alexa Pathomechanism of loss of elasticity and hypertrophy of lumbar ligamentum flavum in elderly patients with lumbar spinal canal stenosis.
Neurology

Neurology

Journal of Spine

Author(s): Kosaka H, Sairyo K, Biyani A, Leaman D, Yeasting R,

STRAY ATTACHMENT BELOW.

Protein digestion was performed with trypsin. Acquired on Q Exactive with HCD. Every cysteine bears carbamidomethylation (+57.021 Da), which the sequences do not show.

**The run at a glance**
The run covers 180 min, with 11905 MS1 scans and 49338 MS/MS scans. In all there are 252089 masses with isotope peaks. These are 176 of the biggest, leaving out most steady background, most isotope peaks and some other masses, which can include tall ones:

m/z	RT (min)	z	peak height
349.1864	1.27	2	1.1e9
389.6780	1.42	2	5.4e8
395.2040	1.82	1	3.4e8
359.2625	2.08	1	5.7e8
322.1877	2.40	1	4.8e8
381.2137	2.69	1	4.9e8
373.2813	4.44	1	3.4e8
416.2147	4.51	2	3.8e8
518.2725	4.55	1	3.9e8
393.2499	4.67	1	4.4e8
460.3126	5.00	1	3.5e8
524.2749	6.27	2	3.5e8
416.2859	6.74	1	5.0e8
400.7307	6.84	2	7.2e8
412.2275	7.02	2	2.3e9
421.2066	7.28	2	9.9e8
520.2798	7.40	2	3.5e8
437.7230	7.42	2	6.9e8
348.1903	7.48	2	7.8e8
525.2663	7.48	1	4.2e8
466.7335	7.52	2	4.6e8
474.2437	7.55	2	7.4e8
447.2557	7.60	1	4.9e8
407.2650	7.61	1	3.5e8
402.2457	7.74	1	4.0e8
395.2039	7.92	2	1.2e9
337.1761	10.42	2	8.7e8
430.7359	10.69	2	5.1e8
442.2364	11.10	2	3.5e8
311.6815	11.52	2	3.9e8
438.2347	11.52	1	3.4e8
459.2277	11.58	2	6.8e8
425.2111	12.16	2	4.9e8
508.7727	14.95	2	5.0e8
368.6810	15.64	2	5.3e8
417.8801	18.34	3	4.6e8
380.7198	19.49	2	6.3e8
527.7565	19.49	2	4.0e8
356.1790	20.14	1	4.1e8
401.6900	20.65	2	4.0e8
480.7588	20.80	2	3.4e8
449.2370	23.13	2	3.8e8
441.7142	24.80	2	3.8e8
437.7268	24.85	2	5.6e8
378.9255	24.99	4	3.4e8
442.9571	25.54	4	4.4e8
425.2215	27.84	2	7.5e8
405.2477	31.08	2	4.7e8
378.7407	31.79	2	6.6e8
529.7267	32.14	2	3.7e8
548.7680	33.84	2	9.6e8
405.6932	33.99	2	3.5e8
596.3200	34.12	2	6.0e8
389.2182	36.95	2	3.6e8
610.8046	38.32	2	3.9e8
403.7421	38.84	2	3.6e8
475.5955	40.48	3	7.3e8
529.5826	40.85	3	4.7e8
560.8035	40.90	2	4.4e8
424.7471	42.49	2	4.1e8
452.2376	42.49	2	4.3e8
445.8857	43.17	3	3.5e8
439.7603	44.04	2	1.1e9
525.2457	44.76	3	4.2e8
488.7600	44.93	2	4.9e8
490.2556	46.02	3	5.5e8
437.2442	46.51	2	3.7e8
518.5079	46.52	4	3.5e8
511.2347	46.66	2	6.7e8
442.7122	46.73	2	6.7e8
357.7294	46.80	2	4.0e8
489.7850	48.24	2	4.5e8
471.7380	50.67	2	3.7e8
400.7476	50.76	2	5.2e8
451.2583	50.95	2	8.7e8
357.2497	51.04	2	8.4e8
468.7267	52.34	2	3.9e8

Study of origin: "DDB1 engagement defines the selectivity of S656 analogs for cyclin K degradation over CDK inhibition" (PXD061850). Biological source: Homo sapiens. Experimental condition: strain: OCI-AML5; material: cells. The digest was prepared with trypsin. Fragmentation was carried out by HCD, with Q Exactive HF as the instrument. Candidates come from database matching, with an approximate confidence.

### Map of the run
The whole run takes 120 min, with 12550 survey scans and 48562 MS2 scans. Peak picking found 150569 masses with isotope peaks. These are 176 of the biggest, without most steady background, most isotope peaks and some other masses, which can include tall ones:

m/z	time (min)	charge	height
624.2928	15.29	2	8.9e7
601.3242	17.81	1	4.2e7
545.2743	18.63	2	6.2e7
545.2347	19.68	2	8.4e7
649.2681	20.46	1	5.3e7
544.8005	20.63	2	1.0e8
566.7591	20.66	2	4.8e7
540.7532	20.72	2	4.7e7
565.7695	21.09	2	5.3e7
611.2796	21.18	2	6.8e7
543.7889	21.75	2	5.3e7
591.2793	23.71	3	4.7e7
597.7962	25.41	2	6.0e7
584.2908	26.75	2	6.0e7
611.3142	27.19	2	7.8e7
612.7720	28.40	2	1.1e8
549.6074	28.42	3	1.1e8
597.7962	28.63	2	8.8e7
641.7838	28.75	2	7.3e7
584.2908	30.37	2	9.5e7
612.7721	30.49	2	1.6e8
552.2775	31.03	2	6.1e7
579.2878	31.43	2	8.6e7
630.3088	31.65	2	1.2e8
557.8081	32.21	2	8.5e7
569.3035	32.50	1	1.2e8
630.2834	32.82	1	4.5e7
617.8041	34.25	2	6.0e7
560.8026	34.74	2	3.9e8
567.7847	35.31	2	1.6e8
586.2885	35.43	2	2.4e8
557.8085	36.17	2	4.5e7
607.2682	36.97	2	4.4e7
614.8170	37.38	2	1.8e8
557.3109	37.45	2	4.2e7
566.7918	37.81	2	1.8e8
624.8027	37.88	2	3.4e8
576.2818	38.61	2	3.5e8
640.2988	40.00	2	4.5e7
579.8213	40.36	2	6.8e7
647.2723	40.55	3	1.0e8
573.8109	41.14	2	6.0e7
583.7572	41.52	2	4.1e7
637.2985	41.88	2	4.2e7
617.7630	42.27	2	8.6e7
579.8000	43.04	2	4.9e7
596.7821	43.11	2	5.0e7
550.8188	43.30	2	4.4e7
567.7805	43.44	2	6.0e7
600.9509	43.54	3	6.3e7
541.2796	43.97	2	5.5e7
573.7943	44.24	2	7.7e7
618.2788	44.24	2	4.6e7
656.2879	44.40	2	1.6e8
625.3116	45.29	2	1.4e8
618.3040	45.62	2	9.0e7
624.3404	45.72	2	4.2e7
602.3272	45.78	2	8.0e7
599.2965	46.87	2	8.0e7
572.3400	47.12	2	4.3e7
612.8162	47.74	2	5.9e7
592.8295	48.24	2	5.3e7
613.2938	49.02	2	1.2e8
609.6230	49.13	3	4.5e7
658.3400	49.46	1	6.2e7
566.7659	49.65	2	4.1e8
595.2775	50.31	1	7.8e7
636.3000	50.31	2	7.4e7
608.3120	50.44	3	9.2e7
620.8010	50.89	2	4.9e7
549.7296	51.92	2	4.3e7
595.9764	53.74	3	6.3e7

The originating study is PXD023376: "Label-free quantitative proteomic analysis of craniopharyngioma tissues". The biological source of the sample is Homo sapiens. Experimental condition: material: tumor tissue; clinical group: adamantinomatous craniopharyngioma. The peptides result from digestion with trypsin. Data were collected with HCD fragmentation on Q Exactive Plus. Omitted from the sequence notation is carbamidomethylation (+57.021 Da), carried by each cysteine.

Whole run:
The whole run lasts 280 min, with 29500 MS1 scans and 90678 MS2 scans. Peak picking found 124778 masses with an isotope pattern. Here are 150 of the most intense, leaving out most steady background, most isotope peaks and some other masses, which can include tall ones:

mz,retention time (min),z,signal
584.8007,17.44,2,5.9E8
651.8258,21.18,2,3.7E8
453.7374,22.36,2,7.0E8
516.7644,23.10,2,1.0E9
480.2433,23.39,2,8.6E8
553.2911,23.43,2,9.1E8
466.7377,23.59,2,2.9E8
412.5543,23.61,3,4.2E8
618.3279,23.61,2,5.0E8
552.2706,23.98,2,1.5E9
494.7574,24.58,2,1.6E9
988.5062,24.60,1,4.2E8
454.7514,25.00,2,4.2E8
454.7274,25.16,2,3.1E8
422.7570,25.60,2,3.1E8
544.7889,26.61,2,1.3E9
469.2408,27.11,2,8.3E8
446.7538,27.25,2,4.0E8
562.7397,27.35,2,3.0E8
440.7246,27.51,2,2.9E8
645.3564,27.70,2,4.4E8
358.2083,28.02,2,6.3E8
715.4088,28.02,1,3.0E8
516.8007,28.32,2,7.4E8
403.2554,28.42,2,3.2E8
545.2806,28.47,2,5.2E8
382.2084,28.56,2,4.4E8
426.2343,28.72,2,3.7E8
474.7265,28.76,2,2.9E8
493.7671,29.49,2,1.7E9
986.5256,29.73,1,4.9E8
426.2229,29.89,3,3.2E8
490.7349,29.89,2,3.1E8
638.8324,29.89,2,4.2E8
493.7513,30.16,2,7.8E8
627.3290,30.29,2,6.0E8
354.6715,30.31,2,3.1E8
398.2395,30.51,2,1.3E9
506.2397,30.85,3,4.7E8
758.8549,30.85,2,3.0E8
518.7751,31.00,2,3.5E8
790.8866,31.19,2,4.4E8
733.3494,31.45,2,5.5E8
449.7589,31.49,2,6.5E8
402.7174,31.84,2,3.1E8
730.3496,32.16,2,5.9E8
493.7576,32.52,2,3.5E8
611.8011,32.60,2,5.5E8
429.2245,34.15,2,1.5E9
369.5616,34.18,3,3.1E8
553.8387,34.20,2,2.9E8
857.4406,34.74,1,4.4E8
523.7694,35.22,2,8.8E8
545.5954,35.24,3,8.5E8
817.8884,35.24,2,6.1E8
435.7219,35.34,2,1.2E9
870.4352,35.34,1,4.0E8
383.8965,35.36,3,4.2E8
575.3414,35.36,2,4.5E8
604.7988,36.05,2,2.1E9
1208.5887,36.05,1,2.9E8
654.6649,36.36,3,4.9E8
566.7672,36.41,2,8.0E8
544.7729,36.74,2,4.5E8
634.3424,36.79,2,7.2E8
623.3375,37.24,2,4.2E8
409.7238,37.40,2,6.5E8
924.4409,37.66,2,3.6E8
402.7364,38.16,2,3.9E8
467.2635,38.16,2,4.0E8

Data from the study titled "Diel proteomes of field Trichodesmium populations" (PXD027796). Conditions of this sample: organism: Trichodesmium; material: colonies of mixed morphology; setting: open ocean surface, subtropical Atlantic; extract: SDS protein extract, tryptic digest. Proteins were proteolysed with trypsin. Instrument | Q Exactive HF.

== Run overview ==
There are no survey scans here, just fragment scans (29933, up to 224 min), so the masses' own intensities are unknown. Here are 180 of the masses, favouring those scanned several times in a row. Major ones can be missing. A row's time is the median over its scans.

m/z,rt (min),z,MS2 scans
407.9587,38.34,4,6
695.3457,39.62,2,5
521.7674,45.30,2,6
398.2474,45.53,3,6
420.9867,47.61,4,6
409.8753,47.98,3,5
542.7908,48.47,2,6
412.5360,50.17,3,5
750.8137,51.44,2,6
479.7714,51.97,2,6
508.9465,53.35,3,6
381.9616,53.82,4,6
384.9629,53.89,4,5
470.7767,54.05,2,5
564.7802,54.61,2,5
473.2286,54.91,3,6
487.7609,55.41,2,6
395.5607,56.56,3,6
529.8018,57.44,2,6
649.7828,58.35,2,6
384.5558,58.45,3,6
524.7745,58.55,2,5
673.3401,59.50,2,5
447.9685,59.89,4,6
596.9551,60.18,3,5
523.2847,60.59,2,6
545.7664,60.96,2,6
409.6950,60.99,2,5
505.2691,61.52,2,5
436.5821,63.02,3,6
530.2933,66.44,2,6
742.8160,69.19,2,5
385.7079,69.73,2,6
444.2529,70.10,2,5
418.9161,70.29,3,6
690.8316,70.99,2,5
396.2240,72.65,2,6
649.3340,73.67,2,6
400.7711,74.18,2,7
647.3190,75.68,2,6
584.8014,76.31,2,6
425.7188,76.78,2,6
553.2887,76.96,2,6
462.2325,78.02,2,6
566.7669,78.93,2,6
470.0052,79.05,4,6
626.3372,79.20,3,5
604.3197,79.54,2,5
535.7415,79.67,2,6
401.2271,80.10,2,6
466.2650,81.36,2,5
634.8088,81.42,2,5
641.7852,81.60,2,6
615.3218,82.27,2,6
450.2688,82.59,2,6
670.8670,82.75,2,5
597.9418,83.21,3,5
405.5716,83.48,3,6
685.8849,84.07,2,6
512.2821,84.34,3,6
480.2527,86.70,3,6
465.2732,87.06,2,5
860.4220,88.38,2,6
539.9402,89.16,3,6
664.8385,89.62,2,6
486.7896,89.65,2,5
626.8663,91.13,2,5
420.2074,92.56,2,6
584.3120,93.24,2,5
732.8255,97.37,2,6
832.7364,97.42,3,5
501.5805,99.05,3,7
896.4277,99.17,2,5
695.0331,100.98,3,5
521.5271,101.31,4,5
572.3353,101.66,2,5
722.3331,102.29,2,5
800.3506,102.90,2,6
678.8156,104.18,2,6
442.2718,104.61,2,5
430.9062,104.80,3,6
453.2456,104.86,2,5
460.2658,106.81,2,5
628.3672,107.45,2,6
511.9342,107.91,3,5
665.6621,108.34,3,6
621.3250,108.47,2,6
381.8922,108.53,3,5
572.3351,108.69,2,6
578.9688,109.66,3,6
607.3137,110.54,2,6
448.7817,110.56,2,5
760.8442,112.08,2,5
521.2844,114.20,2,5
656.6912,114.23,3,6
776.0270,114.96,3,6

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Abstract STUDY DESIGN: A histologic, biologic, and immunohistochemical assessment using human samples of lumbar ligamentum flavum. OBJECTIVE: To clarify the pathomechanism of loss of elasticity and hypertrophy of the lumbar ligamentum flavum (LF) in the elderly population. SUMMARY OF BACKGROUND DATA: The most common spinal disorder in elderly patients is lumbar spinal canal stenosis, causing low back and leg pain, and paresis. Canal narrowing, in part, results from hypertrophy of the LF. Although histologic and biologic literature on this topic is available, the pathomechanism of loss of elasticity and hypertrophy of the LF is still unknown. METHODS: One fetus, 5 young, and 5 elderly LF were obtained for histologic study. Hematoxylin and eosin, Alcian blue, Masson Trichrome, and Elastica Van Gieson stains were performed for each LF. Nine LF were collected and were used for biologic study of real time RT-PCR to quantitatively measure mRNA expression of Type I collagen and elastin in each LF. RESULTS: In the LF of the fetus, elastic fibers accounted for about 75\% of the entire area. In the dural aspect of the LF in the young and elderly group, the ratio was also around 75\%; however, the ratio of the dorsal aspect decreased with age. Almost half of the area showing loss of elastic fibers was shown to be converted to cartilaginous tissue producing Type II collagen and proteoglycan by Alcian blue and Type II collagen immunohistochemistry. The area, which did not stain black with EV nor blue with AB stain, was positively stained blue with T stain, indicating scarring. The area of the normal dural layer was 18.0 +/- 2.3 and 33.8 +/- 4.3 (mm2), for young and elderly group, respectively. Accordingly, it was 3.2 +/- 0.8 and 18.0 +/- 10.2 (mm2), for the dorsal abnormal layer. Elastin mRNA showed a relatively strong correlation (r = 0.44) with age; however, the slope was very gentle. Type I collagen mRNA showed a very strong correlation (r = 0.80) with age. The slope was steeper, and the value reached at 1000\% (10-fold) around 65 years old when compared with the LF from younger patient. Elastin mRNA showed a weak correlation (r = 0.36) with thickness, and the slope was gentle. Type I collagen mRNA showed relatively strong correlation (r = 0.52) with thickness. The slope was steeper, and the line reached at 1000\% (10-fold) around 6.5 (mm) when compared with a thin LF. CONCLUSION: Decreased elasticity of LF in the elderly is due to the loss of elastic fibers and a concomitant increase of collagenous fibers in the dorsal aspect. LF hypertrophy could be due to the thickening of the normal elastic layer as well as of the abnormal collagenous layer. This article was published in Spine (Phila Pa 1976) and referenced in Journal of Spine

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